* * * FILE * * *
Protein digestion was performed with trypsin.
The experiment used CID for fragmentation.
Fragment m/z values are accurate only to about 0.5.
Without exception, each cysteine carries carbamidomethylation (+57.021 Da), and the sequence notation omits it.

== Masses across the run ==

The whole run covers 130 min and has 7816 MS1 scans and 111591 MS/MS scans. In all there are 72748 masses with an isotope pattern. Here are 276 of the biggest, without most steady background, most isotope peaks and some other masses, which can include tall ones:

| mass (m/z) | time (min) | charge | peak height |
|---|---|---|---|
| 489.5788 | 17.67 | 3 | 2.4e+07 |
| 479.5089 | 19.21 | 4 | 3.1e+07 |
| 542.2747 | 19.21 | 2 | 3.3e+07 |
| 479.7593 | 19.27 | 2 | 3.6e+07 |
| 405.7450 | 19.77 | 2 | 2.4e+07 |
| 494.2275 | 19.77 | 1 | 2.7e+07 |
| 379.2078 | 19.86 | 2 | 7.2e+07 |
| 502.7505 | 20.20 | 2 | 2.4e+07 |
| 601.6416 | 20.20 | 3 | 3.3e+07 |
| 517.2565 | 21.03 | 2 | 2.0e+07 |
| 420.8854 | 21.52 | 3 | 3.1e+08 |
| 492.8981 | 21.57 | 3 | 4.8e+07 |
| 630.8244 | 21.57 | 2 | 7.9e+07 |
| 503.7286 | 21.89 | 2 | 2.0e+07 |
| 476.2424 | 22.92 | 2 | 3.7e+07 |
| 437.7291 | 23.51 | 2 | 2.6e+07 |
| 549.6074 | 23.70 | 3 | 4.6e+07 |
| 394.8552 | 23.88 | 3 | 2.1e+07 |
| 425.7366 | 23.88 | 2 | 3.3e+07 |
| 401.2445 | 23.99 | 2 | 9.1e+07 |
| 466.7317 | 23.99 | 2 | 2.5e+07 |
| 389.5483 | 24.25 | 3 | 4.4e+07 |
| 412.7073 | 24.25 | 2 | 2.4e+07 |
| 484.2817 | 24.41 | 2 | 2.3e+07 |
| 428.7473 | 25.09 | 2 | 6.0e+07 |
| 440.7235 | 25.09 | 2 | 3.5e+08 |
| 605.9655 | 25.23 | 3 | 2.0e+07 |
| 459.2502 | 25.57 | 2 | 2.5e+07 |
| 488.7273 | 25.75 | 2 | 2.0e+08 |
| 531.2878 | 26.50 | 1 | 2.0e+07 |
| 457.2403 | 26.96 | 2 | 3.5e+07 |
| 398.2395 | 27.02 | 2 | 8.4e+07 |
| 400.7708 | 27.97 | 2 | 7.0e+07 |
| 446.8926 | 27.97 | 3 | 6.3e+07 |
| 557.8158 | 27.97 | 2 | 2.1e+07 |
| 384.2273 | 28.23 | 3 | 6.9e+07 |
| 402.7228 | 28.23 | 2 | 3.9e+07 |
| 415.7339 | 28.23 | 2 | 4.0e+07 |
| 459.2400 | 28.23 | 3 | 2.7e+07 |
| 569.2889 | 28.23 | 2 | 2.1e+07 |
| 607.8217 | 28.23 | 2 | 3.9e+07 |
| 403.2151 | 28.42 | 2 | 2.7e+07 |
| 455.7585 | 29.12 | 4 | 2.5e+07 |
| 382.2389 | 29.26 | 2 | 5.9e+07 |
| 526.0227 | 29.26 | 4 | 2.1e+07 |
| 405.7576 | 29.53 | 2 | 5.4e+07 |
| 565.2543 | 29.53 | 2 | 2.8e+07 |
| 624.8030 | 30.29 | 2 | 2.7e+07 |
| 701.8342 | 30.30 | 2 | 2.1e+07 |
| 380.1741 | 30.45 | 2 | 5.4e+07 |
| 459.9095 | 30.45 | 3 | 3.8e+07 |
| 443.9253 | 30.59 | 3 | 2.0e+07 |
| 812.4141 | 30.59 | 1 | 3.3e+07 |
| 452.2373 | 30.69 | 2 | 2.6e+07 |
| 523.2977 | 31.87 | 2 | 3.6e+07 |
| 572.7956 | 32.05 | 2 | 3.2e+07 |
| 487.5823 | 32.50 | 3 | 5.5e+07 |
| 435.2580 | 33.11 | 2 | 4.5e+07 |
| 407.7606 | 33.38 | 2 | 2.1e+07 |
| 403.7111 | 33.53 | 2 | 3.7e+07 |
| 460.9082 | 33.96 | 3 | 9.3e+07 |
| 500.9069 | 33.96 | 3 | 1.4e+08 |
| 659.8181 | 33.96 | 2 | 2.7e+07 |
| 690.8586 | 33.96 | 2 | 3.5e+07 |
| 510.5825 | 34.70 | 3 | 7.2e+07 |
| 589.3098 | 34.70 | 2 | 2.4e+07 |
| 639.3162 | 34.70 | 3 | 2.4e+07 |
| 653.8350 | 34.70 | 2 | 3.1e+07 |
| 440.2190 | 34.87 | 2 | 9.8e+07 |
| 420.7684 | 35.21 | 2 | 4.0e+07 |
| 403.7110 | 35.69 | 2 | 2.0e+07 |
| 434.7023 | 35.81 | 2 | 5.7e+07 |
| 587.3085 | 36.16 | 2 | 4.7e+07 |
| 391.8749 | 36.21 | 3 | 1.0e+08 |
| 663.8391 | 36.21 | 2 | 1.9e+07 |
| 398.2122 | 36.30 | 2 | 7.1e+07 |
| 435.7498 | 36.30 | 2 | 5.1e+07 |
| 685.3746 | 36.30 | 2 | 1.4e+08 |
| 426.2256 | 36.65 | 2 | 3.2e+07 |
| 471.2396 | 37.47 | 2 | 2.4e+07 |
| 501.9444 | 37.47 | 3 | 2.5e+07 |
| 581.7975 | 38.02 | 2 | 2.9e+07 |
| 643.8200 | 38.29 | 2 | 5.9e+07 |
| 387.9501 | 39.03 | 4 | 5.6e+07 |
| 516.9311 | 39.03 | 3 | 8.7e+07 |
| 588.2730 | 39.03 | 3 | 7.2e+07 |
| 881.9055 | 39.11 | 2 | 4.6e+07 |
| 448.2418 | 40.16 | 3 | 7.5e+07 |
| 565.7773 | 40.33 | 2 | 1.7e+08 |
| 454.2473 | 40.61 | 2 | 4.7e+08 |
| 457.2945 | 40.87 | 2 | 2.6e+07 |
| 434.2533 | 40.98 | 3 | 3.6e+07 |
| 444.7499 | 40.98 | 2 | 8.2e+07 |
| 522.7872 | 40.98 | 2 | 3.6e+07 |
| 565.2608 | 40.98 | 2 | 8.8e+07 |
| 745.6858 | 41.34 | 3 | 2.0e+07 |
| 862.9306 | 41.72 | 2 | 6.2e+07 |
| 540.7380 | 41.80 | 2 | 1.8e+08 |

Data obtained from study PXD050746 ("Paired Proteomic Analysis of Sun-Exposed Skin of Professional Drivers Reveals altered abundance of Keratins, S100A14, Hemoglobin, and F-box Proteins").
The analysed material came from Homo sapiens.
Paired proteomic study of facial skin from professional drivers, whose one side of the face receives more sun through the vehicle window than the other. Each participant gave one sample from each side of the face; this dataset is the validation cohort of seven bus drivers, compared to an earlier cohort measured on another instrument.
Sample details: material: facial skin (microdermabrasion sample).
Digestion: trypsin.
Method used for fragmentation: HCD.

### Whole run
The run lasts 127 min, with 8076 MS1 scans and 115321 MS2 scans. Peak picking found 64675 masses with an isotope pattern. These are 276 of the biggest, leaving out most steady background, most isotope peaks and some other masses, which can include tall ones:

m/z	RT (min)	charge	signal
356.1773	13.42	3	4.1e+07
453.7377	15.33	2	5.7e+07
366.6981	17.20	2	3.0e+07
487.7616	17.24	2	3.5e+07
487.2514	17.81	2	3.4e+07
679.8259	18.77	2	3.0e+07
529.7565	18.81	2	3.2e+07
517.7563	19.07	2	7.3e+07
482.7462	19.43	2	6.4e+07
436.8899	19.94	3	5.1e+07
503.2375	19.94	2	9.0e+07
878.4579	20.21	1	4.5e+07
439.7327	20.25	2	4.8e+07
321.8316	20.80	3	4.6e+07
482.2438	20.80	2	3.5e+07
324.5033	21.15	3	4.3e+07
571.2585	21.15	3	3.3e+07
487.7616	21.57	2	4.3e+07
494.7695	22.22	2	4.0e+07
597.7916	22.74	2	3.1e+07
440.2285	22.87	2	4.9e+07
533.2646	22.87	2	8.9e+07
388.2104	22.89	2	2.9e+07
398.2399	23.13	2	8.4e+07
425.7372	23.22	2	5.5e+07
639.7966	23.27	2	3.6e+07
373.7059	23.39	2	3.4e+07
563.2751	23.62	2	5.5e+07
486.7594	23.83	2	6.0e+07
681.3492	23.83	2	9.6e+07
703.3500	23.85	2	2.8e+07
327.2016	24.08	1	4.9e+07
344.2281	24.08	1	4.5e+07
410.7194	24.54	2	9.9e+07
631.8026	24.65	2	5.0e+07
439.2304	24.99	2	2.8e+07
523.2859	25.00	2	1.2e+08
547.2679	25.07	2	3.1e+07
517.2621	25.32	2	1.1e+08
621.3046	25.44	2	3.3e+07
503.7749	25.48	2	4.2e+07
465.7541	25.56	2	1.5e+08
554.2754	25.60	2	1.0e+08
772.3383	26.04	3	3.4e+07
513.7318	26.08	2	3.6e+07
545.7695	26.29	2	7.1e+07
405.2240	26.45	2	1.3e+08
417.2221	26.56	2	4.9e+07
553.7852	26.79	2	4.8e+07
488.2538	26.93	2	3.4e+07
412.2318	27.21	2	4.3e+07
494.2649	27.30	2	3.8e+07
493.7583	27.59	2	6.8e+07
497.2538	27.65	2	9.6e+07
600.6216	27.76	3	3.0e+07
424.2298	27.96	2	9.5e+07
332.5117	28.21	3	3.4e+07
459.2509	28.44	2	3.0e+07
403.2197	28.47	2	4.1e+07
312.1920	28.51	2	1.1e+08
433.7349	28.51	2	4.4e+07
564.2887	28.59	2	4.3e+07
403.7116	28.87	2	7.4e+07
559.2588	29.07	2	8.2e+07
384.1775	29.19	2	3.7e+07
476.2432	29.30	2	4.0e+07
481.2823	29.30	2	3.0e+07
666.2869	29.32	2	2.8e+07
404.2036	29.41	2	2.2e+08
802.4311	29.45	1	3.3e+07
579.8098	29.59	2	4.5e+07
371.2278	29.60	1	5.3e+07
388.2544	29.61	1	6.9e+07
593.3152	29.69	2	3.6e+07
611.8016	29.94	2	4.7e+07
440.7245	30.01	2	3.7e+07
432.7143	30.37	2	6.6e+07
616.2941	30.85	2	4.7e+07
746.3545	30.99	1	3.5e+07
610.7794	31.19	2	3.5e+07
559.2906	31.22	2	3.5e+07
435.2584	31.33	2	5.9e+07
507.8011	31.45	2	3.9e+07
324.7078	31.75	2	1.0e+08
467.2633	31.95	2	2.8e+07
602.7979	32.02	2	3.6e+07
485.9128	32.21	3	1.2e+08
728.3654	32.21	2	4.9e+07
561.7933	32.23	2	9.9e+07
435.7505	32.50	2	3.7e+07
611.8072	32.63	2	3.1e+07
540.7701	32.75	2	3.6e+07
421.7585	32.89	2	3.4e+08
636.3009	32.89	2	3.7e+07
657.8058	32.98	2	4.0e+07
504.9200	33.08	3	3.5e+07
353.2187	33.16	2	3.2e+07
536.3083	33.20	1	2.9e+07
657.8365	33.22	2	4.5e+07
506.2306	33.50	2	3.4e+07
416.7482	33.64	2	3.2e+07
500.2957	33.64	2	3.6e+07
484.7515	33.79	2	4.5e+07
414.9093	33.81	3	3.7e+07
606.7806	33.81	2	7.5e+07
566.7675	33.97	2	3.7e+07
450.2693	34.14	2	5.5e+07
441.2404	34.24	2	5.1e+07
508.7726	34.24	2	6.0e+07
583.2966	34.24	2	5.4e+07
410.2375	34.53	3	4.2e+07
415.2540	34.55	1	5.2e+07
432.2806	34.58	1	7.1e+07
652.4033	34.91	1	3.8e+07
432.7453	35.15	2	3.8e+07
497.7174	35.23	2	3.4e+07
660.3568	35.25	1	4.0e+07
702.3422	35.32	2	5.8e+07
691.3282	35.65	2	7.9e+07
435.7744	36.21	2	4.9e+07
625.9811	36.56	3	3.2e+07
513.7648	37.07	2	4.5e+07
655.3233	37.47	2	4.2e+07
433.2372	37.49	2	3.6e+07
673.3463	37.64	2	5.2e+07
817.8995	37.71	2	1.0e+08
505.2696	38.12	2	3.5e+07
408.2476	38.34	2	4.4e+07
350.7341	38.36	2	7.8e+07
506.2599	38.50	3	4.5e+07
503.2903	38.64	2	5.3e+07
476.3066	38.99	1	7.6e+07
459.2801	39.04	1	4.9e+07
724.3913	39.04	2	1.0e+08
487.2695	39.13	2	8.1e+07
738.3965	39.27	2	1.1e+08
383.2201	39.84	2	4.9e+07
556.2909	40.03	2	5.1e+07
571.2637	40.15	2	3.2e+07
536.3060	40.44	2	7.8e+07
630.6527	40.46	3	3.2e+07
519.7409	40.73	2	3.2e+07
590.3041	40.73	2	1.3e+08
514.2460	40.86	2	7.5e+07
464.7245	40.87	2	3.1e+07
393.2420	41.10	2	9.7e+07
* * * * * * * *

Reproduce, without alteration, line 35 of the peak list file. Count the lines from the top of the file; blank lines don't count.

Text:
| 605.9655 | 25.23 | 3 | 2.0e+07 |